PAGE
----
When capitalisation actually makes a difference

There is a curious poem in the book titled The Word Circus, written by Richard Lederer, and published in 1998. Called “Job’s Job”, it goes something like:

In August, an august patriarch

Was reading an ad in Reading, Mass.

Long-suffering Job secured a job

To polish piles of Polish brass.

Richard Lederer, in The Word Circus, 1998

While seeming like a nice poem about word play, it also underscores a curious characteristic in our orthography. That of capitalisation.

In English, capitalisation occurs at the beginning of a sentence, along with a whole bunch of other rules surrounding nouns (the easiest way to explain this is proper nouns like a person called John), pronouns (like I), and adjectives (like ethnicities, nationalities, religions). But there are times when capitalisation can change the meaning of the word entirely. This is known as a “capitonym”.

A portmanteau of the word “capital” and the suffix “-onym” that you would find in words like “synonym”, and “antonym”, a capitonym is a word which meaning, and occasionally, pronunciation, changes when it is capitalised. But in cases where both words are to be capitalised (like the beginning of the sentence), there is practically no way to distinguish these words other than from context.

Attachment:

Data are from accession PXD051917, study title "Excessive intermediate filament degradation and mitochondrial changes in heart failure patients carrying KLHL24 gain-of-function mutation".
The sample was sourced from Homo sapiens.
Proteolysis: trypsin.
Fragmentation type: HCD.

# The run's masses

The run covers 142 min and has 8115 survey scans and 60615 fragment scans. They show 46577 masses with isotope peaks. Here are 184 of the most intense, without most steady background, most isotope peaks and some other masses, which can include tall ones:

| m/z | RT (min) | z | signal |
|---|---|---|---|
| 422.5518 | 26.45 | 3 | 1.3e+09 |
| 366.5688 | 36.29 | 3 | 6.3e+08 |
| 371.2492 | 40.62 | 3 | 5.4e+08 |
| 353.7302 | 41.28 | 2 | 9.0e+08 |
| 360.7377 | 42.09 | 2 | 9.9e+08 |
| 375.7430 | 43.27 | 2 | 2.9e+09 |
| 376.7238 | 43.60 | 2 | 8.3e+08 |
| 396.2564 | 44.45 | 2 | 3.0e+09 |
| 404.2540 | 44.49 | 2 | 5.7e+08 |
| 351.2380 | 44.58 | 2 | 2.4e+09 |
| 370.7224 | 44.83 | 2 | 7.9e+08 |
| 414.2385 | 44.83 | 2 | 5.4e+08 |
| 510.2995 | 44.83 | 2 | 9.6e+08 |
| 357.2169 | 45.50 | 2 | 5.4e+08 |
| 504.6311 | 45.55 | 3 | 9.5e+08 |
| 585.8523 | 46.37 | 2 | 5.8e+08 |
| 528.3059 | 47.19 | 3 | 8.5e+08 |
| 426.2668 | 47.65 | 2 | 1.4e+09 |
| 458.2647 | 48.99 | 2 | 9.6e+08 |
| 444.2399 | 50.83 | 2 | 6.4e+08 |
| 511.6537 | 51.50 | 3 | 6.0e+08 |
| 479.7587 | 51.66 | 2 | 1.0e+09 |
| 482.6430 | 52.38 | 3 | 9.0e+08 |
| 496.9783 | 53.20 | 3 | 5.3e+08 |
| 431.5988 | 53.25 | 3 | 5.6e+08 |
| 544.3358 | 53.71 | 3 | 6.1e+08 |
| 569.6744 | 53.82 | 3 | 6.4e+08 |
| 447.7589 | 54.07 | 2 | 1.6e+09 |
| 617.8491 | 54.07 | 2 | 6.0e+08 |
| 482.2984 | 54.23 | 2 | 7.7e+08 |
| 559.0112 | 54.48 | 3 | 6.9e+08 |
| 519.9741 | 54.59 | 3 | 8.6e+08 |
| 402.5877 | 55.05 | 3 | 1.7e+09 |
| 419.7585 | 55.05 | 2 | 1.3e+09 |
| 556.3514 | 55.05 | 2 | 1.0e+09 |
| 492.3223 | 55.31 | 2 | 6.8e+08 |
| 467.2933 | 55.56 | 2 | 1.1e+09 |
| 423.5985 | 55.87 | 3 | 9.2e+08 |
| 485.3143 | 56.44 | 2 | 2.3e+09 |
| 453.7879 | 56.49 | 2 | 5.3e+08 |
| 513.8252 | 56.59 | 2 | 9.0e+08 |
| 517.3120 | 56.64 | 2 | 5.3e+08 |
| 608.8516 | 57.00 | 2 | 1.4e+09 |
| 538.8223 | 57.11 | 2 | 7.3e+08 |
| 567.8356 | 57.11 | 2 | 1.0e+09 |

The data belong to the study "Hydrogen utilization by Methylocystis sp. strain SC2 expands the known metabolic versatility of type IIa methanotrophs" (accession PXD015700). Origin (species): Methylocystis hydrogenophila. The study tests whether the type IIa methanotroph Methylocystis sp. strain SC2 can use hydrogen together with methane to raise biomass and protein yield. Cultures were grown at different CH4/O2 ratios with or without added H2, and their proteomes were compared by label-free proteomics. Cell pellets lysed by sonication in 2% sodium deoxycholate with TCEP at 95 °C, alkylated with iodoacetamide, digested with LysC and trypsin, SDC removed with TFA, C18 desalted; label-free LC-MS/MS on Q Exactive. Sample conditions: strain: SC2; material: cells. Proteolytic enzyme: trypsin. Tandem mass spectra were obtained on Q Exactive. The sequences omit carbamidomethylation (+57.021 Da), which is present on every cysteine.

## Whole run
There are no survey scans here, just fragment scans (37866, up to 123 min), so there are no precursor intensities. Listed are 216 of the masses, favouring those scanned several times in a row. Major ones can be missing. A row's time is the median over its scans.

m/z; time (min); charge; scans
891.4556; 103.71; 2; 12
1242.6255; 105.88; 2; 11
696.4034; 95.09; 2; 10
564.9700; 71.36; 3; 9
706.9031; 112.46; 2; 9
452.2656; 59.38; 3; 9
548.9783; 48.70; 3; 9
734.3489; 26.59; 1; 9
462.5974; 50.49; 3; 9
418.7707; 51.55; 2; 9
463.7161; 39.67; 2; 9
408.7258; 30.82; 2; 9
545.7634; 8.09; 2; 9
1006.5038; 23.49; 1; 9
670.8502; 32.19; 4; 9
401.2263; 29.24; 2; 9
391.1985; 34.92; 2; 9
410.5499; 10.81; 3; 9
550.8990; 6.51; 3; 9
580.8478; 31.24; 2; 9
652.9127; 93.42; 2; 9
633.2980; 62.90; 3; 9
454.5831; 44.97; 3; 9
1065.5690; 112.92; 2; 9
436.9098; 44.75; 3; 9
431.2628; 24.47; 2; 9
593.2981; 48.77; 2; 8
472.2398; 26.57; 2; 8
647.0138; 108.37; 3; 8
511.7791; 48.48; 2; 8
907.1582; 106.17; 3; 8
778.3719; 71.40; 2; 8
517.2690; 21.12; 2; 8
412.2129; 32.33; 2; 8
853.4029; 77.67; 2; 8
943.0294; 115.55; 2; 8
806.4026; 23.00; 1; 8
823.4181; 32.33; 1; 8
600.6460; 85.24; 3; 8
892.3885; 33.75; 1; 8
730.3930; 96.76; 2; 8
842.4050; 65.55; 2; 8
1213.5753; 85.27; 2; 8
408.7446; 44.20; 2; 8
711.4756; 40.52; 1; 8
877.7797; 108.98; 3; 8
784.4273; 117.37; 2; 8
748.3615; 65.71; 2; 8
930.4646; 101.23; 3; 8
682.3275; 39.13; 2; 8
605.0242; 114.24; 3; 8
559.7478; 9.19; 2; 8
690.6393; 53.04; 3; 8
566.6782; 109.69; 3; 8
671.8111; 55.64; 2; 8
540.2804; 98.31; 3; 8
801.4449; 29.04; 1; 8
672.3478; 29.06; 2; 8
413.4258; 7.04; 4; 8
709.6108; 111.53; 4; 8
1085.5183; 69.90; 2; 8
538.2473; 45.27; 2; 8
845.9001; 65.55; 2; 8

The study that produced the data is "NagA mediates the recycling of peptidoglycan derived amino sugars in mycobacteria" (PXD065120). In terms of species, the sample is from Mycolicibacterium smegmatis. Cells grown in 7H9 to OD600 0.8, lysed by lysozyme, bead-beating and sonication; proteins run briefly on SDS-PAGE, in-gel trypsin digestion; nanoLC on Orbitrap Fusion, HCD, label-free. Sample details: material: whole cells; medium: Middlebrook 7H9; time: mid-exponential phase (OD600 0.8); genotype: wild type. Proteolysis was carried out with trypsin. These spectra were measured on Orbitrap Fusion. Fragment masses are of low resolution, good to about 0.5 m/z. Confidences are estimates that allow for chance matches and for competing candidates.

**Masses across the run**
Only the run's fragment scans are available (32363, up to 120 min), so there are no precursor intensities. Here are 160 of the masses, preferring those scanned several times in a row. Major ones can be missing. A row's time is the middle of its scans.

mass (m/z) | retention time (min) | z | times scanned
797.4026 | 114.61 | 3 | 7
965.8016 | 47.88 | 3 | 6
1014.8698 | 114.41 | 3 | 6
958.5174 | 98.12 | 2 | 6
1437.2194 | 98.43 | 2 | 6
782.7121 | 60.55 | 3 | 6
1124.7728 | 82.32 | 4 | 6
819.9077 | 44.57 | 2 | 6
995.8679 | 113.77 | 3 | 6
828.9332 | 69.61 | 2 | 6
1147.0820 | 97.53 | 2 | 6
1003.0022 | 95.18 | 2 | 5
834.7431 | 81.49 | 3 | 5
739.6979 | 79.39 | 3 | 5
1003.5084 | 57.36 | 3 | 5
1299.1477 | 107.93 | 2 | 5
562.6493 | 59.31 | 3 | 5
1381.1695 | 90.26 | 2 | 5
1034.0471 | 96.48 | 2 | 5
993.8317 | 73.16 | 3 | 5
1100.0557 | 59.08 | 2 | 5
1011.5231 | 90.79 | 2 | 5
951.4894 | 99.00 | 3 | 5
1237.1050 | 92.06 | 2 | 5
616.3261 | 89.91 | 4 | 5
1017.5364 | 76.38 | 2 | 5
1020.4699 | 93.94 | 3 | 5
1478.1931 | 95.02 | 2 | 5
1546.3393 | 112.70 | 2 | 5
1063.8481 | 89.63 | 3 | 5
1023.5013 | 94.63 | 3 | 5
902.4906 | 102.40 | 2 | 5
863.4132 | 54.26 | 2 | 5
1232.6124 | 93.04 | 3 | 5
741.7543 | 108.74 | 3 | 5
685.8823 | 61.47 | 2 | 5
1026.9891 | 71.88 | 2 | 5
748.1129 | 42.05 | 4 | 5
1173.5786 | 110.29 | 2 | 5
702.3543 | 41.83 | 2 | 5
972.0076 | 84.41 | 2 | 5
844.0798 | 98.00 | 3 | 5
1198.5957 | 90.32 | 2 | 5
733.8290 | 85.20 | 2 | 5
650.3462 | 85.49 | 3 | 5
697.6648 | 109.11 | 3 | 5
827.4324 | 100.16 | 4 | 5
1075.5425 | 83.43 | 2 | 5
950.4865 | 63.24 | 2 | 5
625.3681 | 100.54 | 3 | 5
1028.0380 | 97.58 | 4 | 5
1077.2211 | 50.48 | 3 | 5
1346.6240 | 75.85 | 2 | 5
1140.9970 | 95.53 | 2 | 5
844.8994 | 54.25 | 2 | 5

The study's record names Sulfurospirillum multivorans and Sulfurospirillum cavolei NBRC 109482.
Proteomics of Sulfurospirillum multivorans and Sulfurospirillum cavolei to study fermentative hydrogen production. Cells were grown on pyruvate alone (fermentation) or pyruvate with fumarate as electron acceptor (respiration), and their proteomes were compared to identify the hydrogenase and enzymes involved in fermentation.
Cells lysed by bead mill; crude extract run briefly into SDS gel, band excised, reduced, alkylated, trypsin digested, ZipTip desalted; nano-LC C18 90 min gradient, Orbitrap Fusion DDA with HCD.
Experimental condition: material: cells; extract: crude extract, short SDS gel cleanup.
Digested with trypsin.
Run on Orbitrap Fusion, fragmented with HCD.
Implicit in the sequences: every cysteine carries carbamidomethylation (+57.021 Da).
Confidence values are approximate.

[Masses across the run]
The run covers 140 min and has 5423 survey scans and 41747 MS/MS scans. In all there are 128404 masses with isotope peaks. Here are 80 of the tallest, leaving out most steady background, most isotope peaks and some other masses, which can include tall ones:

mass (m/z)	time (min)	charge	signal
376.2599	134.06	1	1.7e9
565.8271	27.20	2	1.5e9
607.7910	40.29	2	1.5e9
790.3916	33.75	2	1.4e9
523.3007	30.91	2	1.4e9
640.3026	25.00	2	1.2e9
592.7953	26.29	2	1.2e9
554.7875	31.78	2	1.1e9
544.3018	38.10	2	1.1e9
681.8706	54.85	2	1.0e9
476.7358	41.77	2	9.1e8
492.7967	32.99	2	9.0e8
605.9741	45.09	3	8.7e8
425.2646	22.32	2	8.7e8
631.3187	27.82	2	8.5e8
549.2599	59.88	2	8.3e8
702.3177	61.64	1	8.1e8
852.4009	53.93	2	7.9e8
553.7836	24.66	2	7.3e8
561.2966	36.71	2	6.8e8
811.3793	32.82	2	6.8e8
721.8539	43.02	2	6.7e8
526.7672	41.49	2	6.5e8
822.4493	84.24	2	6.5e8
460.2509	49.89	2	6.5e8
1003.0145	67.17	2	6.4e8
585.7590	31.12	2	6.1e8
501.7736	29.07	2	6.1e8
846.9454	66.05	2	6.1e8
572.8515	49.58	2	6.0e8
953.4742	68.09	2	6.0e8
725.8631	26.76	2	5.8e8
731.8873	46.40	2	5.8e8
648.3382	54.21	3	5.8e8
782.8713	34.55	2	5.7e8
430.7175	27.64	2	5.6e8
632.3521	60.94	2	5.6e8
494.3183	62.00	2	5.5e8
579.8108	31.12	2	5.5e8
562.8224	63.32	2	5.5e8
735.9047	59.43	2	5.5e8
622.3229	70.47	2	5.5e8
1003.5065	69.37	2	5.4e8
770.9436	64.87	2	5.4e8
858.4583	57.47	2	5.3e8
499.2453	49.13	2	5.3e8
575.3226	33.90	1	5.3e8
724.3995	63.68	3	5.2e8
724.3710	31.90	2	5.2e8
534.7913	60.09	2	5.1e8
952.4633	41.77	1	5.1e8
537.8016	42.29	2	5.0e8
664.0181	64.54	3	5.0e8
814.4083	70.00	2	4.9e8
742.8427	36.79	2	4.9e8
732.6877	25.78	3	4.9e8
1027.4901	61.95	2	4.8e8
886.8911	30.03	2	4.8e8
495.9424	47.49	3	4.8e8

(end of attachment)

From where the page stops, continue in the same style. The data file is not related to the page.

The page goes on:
Many of these examples can be found in philosophical, religious, and political words, where capitalisation is used, for example, to separate or distinguish philosophical concepts from how these concepts are referred to in daily life. In politics, capitalisation often distinguishes a political party from the ideology or philosophy. Think about parties like Labour Party, compared to labour, as in the labour movement in politics.

These categories aside, capitonyms also exist in words (capitalised ones) that specify languages, nationalities, or ethnicities. One example is Mandarin, a language spoken widely in Northern and Western China, and mandarin, which is a name of a citrus fruit similar to an orange. Another would be Cancer, a constellation and an astrological sign, and also is the genus name for crabs. Compare this to cancer, which is a class of diseases involving abnormal cell growth that can potentially invade or spread (metastasise) to other parts of the body. For words that change pronunciation when capitalised, examples can be found in the pairs celt/Celt, august/August, ares/Ares, and polish/Polish.

In other languages that do use uppercase and lowercase letters, the frequency of capitonyms varies a bunch. On one extreme, German nouns are always capitalised, while on the other, you would find some of the Romance languages, that tend to capitalise relatively fewer words, like proper nouns. In Spanish, you would find the word lima, which can translate to “lime” or a “file (think, nail file)”, which has a separate meaning compared to the capital city of Peru, Lima. In Portuguese, you have the country Peru, contrasted with the word peru, meaning a “turkey (bird)”.

So this has been a little dive into a curious category of words, which I first read about after seeing it as a “fun fact” shared in a Discord server. Hopefully you learnt something new today, and we will be back next week for another linguistic titbit.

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